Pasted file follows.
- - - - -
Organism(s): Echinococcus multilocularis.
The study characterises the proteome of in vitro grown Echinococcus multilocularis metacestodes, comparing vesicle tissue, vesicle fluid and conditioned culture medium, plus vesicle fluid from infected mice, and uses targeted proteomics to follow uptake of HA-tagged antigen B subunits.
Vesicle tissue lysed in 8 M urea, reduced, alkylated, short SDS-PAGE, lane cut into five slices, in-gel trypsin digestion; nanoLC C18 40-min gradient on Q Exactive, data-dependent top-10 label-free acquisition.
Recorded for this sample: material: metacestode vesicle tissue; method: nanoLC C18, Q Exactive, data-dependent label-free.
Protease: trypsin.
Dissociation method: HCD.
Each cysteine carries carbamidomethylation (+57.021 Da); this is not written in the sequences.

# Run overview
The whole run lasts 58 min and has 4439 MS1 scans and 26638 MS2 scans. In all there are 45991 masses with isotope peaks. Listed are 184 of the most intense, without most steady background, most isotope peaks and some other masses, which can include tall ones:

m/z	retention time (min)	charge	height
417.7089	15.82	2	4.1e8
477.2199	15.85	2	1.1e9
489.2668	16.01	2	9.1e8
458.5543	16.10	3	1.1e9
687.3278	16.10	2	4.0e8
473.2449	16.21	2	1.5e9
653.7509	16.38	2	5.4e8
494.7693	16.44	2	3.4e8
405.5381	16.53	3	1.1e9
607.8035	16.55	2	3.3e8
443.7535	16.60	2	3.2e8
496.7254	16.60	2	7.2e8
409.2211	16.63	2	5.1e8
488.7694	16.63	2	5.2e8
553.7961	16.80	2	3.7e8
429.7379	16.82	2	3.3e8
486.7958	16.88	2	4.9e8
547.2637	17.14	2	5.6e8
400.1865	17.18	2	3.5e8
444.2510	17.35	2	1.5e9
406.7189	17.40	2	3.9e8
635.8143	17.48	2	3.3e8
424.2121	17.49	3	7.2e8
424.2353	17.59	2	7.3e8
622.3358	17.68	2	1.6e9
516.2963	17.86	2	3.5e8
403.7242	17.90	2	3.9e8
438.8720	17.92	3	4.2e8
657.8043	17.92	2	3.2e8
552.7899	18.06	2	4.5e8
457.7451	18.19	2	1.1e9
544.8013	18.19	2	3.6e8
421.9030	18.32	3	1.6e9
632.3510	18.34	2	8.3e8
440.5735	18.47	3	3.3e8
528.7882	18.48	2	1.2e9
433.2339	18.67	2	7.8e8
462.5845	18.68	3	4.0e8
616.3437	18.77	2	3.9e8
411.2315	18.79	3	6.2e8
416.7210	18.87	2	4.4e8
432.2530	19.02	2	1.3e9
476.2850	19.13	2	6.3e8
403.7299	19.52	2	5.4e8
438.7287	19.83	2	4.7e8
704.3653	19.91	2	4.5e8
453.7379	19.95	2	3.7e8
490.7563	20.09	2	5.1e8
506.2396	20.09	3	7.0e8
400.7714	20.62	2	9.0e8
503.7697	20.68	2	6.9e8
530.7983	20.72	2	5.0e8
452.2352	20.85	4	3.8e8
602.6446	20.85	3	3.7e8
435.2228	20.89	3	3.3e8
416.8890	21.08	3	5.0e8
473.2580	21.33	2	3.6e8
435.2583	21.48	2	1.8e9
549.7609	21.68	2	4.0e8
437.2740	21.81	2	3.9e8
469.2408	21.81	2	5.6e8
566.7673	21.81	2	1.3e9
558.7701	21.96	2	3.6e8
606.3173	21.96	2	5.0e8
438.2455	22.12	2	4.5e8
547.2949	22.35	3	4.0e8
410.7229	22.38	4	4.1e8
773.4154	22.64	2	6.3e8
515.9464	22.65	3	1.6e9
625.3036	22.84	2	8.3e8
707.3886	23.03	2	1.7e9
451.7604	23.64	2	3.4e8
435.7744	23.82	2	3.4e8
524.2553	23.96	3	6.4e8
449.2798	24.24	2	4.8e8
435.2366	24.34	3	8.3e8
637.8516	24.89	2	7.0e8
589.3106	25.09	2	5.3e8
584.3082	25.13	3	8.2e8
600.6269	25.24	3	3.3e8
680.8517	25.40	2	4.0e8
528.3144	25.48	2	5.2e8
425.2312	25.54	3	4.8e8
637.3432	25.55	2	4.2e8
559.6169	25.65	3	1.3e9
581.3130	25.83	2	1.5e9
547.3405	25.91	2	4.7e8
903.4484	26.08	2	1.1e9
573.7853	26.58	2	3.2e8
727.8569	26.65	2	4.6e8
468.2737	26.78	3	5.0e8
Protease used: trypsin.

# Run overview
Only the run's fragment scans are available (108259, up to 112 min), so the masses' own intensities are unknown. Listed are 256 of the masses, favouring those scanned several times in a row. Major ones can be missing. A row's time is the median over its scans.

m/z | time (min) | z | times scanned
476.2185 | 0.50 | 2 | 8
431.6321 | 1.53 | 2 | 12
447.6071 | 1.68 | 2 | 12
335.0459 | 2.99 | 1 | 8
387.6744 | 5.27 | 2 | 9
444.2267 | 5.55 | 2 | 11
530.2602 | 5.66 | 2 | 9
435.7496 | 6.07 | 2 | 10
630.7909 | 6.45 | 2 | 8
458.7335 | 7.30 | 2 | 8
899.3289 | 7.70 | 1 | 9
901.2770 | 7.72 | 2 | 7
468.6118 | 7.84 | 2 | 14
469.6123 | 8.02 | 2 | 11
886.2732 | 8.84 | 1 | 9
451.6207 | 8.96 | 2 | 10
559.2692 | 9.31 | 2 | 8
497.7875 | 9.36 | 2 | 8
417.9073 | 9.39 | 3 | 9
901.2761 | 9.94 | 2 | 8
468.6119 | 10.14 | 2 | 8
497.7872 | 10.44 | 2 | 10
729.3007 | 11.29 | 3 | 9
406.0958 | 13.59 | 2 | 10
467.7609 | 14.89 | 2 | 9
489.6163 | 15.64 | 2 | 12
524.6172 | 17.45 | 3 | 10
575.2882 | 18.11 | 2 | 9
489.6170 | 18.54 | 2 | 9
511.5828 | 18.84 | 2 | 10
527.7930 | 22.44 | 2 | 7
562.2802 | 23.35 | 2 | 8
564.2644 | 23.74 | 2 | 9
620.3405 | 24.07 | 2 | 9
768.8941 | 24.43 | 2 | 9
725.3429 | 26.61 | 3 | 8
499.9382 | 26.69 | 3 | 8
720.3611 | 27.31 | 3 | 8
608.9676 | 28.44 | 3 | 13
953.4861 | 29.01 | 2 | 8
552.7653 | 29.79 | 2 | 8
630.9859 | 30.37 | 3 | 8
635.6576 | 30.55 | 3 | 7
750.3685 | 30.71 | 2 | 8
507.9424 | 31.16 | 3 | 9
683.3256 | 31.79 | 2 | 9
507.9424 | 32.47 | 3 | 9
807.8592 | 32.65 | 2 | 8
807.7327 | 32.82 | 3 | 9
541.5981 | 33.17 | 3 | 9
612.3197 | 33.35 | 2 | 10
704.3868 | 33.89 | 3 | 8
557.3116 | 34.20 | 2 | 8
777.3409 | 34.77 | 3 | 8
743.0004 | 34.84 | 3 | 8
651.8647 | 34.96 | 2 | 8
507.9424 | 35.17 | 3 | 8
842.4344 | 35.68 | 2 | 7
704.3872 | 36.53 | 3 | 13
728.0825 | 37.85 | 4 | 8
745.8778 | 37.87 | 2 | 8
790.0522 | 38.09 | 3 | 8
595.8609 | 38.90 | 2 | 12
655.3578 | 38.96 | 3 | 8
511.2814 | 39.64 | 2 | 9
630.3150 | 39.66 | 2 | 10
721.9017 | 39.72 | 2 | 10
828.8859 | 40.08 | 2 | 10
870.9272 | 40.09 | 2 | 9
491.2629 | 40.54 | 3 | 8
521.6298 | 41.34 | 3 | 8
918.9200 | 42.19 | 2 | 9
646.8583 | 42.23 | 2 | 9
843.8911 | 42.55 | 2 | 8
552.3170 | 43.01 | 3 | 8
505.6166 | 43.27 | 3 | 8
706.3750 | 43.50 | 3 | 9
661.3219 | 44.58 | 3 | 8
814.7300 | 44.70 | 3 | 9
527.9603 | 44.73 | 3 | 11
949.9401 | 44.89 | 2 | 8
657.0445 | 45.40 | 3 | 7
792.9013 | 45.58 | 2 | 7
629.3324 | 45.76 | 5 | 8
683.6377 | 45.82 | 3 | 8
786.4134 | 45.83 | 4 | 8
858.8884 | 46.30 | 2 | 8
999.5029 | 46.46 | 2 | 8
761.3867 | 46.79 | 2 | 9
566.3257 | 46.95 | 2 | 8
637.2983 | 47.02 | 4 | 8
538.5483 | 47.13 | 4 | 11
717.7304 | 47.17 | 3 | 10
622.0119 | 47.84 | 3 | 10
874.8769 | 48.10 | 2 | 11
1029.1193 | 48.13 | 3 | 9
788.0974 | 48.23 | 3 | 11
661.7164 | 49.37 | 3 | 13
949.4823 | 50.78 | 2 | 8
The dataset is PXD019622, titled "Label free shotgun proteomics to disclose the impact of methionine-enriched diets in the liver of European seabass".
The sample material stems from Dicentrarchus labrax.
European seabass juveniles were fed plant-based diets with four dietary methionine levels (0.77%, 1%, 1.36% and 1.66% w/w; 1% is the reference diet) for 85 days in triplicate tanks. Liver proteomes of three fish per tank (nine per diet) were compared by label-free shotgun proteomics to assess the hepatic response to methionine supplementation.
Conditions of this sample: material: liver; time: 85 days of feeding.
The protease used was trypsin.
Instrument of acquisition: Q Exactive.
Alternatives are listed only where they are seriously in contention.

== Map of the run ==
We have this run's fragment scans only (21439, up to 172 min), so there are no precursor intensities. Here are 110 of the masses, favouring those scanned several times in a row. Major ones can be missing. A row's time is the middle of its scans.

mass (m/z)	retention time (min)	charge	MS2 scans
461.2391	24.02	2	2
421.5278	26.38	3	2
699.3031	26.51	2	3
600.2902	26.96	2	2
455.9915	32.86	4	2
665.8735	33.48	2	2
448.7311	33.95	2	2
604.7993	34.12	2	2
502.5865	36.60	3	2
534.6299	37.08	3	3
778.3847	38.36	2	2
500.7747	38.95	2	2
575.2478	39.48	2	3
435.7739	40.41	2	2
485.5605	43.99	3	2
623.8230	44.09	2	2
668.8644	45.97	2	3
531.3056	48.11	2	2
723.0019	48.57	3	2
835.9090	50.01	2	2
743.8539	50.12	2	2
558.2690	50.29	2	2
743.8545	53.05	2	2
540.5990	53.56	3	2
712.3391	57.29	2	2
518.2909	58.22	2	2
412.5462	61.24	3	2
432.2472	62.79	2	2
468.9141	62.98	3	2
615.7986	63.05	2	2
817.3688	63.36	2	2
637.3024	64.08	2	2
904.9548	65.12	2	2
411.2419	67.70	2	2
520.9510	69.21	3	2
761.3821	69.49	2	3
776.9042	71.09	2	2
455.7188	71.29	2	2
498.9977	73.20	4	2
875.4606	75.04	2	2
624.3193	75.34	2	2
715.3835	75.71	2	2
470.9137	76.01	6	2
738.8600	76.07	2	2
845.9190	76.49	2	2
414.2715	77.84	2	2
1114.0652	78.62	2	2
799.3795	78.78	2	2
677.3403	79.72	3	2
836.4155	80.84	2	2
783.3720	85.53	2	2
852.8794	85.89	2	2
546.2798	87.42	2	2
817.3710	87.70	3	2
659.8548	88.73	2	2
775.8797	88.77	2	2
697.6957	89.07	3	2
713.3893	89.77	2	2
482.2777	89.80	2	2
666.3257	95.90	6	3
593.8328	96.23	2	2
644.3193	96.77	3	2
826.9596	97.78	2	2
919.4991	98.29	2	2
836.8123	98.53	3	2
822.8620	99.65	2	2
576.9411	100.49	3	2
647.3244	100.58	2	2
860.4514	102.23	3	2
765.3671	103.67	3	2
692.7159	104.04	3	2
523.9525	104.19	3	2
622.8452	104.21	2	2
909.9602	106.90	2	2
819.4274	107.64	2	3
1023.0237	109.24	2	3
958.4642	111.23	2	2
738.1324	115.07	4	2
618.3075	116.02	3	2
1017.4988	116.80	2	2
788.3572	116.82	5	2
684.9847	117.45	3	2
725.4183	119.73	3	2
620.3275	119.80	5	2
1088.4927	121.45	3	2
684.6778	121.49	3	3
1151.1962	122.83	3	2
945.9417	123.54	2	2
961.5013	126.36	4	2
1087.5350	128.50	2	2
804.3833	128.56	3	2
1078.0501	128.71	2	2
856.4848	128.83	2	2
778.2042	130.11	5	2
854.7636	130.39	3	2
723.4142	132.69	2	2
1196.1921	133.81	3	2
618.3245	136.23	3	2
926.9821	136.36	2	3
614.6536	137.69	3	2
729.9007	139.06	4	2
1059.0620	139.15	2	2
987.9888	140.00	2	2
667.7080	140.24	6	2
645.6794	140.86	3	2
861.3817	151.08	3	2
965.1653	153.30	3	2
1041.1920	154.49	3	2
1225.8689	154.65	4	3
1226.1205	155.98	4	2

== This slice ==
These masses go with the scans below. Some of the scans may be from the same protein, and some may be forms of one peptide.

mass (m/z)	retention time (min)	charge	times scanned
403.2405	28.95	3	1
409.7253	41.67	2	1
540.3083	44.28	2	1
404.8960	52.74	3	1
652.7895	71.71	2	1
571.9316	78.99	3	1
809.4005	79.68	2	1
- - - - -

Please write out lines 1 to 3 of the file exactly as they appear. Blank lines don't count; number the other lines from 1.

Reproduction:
Organism(s): Echinococcus multilocularis.
The study characterises the proteome of in vitro grown Echinococcus multilocularis metacestodes, comparing vesicle tissue, vesicle fluid and conditioned culture medium, plus vesicle fluid from infected mice, and uses targeted proteomics to follow uptake of HA-tagged antigen B subunits.
Vesicle tissue lysed in 8 M urea, reduced, alkylated, short SDS-PAGE, lane cut into five slices, in-gel trypsin digestion; nanoLC C18 40-min gradient on Q Exactive, data-dependent top-10 label-free acquisition.